NewsCoronavirusActs of Kindness


How a college student's 10-minute break helped save a baby with blood cancer

'I would do it 100 times over'
Mads Pomranky is pictured here sitting on his dad's lap next to his mom, who is holding her younger child.
Posted at 6:00 AM, Dec 20, 2021
and last updated 2021-12-20 20:19:39-05

CINCINNATI — Little Mads Pomranky hardly seemed sick when his mom took him to the doctor for “a sinus thing.”

“He was just congested,” Jennifer Pomranky said. “I brought him to the doctor, and she noticed that his spleen was enlarged.”

That prompted a series of blood tests and an official diagnosis: Mads had acute myeloid leukemia, or AML. At just 5 months old, he needed a stem cell transplant to survive.

Shortly before the Pomranky family got that devastating news, though, a nursing student at Wright State University took part in a “swab drive” on campus.

“I stopped there on my like 10-minute break, did a quick swab and went on about my day,” Kaelynn Speed said. “They were like, it’s, like, a 1% chance. I’m like, I don’t even know, really, what’s going on or like what this is for. But like I know this is important so like whatever. I’ll just try it. It’s a chance to help somebody.”

Kaelynn Speed smiles in this photo. She has shoulder-length brown hair, sunglasses on top of her head and is wearing a white top and denim jacket.
Kaelynn Speed

Kaelynn, a Roger Bacon High School graduate from St. Bernard, was a perfect match for Mads, a little boy she had never met who lived 265 miles away in Illinois.

She agreed immediately to help.

“It was just a simple act of kindness,” said Kaelynn, who is now 20 and a junior at Wright State. “As a human being, I feel like we should all – if you have it, give it.”

That’s exactly what she did.

Minor sacrifice for life-saving payoff

The COVID-19 pandemic slowed the process, but Mads ended up getting his transplant in June 2020.

Being a donor was easy, Kaelynn said, and did not involve surgery for her.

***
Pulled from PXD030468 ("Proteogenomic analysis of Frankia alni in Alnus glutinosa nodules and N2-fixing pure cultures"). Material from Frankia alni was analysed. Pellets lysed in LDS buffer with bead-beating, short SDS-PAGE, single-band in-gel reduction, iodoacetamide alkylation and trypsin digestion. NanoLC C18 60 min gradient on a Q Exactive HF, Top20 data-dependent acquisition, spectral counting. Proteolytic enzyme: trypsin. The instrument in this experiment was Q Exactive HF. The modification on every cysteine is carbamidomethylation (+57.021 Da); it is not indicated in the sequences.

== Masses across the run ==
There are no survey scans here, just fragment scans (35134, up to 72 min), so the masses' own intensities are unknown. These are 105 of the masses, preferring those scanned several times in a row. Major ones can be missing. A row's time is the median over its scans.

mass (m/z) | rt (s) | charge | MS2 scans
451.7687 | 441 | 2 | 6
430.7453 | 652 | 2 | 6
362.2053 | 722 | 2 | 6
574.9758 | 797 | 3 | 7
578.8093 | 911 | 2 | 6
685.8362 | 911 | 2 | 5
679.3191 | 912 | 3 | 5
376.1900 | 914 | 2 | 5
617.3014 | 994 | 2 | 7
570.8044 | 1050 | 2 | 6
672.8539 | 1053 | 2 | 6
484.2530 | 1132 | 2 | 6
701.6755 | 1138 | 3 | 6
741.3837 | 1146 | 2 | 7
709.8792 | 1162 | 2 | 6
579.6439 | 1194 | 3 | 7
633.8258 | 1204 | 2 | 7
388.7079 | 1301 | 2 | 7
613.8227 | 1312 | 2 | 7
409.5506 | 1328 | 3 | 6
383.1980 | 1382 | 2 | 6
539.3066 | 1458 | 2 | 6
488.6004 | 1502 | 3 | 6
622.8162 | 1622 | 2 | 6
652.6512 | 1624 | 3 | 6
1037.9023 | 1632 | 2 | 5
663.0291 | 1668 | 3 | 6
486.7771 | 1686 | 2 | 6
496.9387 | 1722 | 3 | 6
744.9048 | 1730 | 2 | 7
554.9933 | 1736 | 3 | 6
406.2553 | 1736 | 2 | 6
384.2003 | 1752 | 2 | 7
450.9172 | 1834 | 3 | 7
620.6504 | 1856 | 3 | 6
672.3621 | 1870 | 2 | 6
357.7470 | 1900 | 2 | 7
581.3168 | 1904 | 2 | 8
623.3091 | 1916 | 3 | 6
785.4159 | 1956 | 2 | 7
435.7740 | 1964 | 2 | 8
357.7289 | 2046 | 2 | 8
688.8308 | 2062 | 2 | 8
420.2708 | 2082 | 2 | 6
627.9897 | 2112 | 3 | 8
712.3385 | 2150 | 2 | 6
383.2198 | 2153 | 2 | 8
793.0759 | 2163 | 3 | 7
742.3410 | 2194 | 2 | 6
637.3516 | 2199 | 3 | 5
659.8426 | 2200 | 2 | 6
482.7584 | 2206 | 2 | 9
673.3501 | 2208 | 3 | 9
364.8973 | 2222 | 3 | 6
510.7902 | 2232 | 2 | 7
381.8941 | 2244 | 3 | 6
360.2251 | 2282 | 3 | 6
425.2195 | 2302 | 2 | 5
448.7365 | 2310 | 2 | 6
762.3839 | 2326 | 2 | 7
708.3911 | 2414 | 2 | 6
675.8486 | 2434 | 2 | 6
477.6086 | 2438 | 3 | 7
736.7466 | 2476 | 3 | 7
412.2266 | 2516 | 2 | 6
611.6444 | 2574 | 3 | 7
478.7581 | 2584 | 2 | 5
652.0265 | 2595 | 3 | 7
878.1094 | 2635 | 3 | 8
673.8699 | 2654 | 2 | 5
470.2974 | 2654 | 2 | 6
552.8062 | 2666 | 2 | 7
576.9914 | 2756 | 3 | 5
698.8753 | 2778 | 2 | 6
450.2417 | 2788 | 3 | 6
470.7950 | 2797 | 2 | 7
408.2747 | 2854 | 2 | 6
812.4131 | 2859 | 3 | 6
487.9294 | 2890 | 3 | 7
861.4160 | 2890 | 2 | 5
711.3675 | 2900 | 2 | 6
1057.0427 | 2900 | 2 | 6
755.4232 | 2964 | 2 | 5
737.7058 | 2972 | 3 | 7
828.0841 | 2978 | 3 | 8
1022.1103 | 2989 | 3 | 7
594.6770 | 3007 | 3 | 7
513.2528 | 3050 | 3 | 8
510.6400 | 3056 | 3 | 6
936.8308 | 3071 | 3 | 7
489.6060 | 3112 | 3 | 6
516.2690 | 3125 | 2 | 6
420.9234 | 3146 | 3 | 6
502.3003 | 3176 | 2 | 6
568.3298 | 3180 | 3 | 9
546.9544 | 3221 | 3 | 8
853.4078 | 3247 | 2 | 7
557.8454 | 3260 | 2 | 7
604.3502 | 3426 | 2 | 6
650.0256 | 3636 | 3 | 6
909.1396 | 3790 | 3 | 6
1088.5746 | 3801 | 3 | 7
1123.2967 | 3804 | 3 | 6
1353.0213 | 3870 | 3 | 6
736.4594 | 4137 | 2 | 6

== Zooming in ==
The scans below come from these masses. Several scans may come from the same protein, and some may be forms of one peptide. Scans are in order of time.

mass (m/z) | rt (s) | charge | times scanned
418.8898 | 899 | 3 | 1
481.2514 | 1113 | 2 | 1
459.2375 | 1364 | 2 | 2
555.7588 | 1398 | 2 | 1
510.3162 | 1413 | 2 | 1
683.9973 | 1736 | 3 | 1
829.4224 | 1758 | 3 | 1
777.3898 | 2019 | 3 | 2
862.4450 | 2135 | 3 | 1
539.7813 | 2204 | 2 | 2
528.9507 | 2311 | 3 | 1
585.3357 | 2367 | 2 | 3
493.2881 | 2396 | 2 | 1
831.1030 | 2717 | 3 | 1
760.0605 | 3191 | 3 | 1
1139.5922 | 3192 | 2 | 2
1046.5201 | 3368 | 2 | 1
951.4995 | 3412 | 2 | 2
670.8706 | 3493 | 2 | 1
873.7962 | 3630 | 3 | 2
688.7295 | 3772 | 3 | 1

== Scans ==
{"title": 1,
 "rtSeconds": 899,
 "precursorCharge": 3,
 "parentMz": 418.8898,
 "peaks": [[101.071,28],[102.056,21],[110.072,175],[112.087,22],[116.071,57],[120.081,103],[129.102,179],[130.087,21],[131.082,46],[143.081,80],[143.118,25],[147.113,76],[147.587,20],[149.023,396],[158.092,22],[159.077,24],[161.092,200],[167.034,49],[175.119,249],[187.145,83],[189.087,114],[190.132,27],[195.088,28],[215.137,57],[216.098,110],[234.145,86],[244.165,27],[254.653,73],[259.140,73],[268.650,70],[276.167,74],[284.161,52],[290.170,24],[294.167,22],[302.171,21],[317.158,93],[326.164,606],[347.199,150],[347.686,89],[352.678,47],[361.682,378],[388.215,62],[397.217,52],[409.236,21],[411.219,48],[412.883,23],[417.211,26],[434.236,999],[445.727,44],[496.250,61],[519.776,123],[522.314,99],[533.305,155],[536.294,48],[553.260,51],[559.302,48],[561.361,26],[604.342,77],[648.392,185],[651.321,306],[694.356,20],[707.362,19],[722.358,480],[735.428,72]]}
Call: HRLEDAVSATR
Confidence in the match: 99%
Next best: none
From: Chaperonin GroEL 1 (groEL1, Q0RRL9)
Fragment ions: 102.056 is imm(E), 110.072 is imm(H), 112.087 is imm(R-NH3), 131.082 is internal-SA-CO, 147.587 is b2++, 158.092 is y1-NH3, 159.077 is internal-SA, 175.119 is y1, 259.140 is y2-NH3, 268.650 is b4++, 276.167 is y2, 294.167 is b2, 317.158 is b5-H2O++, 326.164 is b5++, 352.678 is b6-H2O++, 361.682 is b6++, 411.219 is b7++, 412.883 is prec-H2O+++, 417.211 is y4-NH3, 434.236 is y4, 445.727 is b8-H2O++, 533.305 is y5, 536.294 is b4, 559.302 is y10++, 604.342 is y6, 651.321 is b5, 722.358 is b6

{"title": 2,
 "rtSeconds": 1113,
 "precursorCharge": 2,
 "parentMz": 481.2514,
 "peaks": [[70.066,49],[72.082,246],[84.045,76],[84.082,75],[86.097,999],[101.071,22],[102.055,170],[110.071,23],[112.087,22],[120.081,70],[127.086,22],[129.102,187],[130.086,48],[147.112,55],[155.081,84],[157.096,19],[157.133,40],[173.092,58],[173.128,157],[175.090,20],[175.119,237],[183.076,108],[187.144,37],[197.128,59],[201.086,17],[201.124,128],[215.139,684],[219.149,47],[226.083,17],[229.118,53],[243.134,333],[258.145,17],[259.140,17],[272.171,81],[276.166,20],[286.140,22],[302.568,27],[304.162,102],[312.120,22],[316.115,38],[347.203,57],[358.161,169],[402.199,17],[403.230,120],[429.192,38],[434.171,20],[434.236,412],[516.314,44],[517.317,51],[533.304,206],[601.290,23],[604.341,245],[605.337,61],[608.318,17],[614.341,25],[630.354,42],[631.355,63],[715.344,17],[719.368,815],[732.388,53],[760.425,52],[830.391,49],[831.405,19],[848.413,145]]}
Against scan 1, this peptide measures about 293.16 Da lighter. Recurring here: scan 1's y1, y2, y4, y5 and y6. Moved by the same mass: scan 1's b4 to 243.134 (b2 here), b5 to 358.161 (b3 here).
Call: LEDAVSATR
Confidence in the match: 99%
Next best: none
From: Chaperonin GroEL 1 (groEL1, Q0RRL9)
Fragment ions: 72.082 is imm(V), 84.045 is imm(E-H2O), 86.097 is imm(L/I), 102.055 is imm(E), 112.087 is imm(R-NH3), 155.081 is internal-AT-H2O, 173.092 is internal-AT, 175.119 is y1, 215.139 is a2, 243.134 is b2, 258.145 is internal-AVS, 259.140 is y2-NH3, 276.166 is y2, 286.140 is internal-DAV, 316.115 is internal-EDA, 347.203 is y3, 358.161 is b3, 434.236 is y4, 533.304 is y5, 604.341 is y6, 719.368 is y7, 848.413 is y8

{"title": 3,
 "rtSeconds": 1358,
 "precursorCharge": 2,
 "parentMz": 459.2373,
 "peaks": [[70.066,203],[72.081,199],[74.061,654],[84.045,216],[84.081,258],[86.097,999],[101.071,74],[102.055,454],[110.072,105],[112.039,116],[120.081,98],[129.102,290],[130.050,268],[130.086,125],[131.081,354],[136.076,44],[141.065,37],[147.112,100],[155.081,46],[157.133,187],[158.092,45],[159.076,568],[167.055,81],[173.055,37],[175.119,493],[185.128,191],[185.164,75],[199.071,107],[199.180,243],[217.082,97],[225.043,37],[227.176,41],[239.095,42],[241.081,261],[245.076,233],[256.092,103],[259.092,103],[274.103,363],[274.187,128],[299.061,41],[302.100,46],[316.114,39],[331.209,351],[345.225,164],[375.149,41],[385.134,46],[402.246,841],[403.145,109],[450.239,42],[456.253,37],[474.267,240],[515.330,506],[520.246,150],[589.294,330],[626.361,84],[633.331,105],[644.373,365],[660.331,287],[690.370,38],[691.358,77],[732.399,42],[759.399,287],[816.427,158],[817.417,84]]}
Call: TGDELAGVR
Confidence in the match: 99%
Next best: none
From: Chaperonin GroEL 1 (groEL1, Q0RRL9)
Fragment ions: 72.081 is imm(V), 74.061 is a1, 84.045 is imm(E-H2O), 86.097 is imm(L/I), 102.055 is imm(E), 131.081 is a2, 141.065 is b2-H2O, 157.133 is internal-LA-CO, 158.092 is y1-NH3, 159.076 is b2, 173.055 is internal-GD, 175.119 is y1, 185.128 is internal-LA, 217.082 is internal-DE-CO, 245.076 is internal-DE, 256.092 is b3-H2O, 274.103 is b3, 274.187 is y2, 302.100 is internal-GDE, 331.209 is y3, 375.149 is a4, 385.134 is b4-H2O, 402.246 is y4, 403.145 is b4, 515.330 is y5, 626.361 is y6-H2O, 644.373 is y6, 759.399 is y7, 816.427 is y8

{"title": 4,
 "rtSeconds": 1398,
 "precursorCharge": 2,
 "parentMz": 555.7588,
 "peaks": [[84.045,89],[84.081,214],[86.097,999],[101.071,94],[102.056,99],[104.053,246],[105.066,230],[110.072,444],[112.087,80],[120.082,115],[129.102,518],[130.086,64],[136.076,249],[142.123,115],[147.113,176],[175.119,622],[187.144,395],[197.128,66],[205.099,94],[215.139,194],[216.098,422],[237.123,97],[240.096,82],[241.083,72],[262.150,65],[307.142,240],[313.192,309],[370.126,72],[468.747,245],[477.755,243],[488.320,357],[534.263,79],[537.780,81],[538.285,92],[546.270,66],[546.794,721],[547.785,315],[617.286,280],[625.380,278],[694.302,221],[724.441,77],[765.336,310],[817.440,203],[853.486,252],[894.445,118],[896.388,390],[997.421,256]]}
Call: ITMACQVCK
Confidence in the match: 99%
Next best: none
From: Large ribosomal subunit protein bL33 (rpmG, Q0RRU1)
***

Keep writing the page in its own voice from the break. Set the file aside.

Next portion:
“They stick a needle in one arm and stick another need in the other arm,” she said. “They filter blood out, and this big machine takes all the plasma and all that good stuff, the stem cells, and then puts it back through the other arm.”

Kaelynn Speed prepares for an injection in preparation for her stem cell donation.
Kaelynn Speed prepares for an injection in preparation for her stem cell donation.

The only discomfort was getting an IV, she said, and the whole thing did take some time.

“But, you know, I brought my computer, brought my headphones, was out there relaxed and went about my day,” Kaelynn said. “It only took me like a day to recover. I went home, took a nap, got up, ate, felt great, was back to my normal life the next day.”

That minor sacrifice meant the world to the Pomranky family.

Jennifer Pomranky and her husband, Derrick, made that clear during a video meeting with Kaelynn and her family organized by DKMS, the international nonprofit behind the swab drive that identified Kaelynn as the perfect match for Mads.

Mads Pomranky on his mom's lap with his parents on the day of his transplant.
Mads Pomranky on his mom's lap with his parents on the day of his transplant.

“We wouldn’t have him running around if he didn’t have a transplant,” Jennifer said during an interview conducted for DKMS. “We’re so thankful and obviously very happy.”

When Jennifer finally got to talk with Kaelynn face-to-face, she couldn’t hold back her tears.

‘I would do it 100 times over’

“First of all, thank you so much,” she told Kaelynn. “We, like, owe you everything. It’s so amazing that you did this at such a young age, and you’re so amazing. I hope you know how amazing you are.”

“Of course,” Kaelynn said with a big smile.

Finally seeing Mads and his family was “jaw-dropping,” Kaelynn told WCPO 9.

Mads Pomranky sits on a cow sculpture.
Mads Pomranky

“It’s a big impact, yes, and you know what you’re doing,” she said. “But you don’t understand all that you’re doing until you actually meet the donor recipient and the family, and it’s like, wow.”

“Just to sit there and see a little boy who, you know, now is like officially a part of you forever,” she added. “You’re sitting there, and you’re like, oh my God, this poor baby went through so much, and that family went through so much.”

Kaelynn’s act of kindness has led to a new opportunity for her, too. She has become an advocate for DKMS to urge others to register with the nonprofit by doing a free cheek swab.

“The time it takes is worth nothing compared to the reward – absolutely nothing,” she said. “And they made it even easier for you now. You go to the DKMS website, you can sign up for the free swab that gets sent to your house. You do it, you send it back, and then you’re automatically in the system.”

Kaelynn Speed poses with a stethoscope around her neck in a field of sunflowers.
Kaelynn Speed

That’s important, Kaelynn said, because 70% of all donors must come from outside a blood cancer patient’s family.

“This is a need,” she said. “I would do it 100 times over if I could.”

More information about how to register with DKMS is available online.

Acts of Kindness stories appear weekly on WCPO 9 News and If you know about an act of kindness that you think should be highlighted, email